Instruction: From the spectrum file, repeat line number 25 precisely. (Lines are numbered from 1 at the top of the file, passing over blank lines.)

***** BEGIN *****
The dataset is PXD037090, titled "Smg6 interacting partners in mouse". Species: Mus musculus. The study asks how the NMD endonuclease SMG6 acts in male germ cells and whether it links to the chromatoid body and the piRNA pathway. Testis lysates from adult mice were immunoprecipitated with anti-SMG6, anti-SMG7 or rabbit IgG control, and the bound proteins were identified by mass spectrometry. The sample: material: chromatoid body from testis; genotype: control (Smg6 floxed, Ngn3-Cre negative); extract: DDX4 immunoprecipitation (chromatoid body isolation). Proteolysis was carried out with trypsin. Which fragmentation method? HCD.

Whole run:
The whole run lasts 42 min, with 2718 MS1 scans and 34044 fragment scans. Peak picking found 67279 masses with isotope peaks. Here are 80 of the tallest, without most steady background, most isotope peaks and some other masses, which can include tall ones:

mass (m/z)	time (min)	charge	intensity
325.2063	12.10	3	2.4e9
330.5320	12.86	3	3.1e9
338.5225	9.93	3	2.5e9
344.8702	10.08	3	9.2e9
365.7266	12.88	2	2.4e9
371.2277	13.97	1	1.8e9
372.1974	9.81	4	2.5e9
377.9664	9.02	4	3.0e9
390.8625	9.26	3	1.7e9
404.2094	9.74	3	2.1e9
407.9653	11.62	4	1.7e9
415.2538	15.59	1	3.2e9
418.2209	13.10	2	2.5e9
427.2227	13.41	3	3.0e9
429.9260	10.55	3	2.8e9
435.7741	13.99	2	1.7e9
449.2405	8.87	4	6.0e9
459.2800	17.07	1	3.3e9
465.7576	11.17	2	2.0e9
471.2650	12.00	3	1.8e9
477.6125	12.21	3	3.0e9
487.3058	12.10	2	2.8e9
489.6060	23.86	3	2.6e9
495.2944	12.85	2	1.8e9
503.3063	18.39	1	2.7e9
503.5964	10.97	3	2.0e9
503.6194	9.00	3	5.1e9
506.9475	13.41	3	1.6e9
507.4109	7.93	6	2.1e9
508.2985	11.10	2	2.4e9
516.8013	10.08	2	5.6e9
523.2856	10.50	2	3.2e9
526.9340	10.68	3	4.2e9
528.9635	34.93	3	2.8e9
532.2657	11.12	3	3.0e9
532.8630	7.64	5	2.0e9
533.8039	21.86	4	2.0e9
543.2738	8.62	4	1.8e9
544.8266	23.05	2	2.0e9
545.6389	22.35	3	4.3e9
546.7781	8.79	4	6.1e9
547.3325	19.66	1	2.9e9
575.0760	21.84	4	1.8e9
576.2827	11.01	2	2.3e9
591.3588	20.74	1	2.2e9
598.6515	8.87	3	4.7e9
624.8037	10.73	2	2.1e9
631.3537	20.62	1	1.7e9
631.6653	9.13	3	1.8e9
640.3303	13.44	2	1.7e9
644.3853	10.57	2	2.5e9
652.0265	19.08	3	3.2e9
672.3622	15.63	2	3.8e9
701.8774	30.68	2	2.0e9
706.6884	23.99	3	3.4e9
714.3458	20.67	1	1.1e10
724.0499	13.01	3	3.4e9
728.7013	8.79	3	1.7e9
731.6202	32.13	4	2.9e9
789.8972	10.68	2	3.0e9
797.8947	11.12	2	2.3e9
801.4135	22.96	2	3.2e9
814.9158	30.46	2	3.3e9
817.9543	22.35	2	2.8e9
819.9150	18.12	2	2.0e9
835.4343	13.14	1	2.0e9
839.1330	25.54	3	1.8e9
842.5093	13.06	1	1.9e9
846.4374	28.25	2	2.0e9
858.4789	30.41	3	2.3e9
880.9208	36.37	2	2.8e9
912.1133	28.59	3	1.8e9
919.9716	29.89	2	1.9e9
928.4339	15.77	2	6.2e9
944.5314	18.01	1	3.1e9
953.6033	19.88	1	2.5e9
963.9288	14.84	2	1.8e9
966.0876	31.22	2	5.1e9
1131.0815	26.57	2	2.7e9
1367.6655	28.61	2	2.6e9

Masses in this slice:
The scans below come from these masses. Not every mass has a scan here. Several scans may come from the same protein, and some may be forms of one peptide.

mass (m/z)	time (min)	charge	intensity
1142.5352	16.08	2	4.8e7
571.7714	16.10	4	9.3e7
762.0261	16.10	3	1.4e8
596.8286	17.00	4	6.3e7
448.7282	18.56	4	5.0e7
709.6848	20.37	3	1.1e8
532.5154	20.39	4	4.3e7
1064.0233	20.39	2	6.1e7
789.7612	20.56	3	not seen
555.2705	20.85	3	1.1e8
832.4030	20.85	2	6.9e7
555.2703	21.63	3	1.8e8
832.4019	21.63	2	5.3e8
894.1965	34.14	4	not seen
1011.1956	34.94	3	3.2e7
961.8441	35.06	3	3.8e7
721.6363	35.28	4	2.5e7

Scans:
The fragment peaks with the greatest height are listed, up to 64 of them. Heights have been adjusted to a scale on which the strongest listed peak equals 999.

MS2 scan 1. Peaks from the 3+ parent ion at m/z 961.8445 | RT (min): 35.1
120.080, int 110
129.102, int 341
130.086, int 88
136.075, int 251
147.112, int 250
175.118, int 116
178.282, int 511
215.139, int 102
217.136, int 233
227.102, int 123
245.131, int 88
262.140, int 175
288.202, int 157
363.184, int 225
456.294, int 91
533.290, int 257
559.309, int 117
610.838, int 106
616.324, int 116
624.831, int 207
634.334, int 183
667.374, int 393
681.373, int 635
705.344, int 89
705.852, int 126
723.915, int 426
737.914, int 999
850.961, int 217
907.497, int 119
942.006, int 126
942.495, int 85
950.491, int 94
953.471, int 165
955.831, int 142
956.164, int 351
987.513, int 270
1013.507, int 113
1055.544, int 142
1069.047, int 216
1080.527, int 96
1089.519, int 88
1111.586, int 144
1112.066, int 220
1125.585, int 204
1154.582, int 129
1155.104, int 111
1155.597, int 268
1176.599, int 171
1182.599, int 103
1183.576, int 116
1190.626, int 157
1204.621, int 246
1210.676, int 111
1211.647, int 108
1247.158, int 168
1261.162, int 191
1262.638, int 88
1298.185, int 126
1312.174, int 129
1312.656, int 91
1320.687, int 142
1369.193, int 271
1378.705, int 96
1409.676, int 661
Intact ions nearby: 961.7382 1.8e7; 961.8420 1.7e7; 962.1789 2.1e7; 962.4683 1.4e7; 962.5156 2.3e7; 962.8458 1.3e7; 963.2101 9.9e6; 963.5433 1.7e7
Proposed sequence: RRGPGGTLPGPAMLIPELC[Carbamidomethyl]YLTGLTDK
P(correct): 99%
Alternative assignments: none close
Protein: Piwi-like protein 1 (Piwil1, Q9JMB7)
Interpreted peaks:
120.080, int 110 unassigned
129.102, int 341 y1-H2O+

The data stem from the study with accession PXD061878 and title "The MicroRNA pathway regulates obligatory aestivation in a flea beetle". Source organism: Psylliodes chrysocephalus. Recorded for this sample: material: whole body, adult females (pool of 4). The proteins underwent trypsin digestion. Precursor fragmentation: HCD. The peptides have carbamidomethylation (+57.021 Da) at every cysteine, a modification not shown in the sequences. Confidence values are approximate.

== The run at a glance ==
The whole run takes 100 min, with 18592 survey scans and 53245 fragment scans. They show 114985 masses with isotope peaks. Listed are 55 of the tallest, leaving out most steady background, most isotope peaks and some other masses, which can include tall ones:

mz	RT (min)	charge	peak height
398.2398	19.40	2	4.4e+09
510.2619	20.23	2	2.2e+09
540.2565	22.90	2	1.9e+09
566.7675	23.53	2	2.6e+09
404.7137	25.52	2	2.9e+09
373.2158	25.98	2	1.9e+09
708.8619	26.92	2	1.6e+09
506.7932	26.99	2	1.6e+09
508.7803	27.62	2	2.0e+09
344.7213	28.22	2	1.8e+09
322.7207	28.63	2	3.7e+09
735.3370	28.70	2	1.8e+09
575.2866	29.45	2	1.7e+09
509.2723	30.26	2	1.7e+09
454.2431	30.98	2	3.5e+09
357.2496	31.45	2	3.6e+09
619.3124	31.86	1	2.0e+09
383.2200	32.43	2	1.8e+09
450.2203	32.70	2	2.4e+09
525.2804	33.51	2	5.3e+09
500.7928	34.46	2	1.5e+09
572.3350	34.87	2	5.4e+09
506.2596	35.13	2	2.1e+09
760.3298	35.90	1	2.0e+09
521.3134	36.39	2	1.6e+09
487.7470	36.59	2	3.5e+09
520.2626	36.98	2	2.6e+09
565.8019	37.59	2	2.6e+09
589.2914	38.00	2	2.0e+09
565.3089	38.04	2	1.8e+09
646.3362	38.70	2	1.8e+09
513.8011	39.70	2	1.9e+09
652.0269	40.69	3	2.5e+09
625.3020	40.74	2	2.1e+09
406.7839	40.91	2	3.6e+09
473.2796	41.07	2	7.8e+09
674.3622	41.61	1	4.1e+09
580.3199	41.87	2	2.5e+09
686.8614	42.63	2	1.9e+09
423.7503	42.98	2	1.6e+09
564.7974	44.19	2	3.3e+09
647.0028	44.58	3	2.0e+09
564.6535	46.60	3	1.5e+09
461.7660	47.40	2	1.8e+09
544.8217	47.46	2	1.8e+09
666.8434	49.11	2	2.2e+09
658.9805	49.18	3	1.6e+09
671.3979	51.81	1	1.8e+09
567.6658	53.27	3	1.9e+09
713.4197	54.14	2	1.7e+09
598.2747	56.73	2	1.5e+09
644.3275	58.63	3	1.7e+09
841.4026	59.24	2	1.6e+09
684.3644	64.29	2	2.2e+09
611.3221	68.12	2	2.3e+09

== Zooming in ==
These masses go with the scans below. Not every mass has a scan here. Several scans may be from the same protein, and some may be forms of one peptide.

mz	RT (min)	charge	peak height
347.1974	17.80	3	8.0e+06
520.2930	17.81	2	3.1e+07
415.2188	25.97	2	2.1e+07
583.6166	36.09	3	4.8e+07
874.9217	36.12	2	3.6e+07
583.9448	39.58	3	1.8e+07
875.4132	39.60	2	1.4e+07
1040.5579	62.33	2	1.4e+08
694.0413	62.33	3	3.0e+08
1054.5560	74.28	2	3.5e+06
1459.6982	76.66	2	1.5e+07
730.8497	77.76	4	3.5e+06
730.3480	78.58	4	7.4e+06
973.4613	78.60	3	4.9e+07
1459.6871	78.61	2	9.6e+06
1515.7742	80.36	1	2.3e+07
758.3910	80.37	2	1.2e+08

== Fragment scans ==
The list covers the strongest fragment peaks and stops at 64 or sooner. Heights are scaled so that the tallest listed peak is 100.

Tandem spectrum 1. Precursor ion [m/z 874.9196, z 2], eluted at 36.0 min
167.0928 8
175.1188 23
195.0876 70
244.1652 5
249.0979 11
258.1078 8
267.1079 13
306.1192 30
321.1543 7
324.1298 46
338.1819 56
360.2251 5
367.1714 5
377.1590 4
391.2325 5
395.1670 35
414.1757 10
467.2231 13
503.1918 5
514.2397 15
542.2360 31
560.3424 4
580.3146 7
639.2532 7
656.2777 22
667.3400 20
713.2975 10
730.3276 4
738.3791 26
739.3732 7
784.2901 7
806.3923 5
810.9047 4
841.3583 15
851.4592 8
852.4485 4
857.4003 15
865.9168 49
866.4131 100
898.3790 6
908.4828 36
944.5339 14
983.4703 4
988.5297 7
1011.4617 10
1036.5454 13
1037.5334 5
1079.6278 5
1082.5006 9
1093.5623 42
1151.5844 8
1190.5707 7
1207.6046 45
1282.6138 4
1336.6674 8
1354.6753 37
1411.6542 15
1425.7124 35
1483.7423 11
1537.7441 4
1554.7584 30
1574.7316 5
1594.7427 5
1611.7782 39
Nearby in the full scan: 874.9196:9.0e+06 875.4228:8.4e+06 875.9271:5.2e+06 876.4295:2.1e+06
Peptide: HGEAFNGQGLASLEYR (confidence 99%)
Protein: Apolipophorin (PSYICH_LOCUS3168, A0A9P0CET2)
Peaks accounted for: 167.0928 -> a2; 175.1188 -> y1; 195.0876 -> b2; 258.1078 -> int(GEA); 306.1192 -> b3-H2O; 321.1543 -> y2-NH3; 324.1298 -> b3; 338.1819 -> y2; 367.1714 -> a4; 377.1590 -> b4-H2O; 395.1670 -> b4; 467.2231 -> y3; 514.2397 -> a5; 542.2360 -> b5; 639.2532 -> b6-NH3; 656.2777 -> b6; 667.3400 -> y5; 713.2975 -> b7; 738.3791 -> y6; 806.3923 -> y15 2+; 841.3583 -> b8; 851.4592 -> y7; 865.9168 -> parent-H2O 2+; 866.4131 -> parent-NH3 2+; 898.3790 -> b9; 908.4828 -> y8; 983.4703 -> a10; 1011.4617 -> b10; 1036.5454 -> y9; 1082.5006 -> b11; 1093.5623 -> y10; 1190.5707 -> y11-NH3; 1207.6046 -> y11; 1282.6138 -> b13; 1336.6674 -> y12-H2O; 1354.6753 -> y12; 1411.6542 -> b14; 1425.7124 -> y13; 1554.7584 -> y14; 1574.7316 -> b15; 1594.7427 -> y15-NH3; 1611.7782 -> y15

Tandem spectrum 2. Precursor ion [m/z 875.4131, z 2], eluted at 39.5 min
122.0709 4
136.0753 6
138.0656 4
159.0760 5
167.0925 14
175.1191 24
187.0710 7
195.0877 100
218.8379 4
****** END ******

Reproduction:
477.6125	12.21	3	3.0e9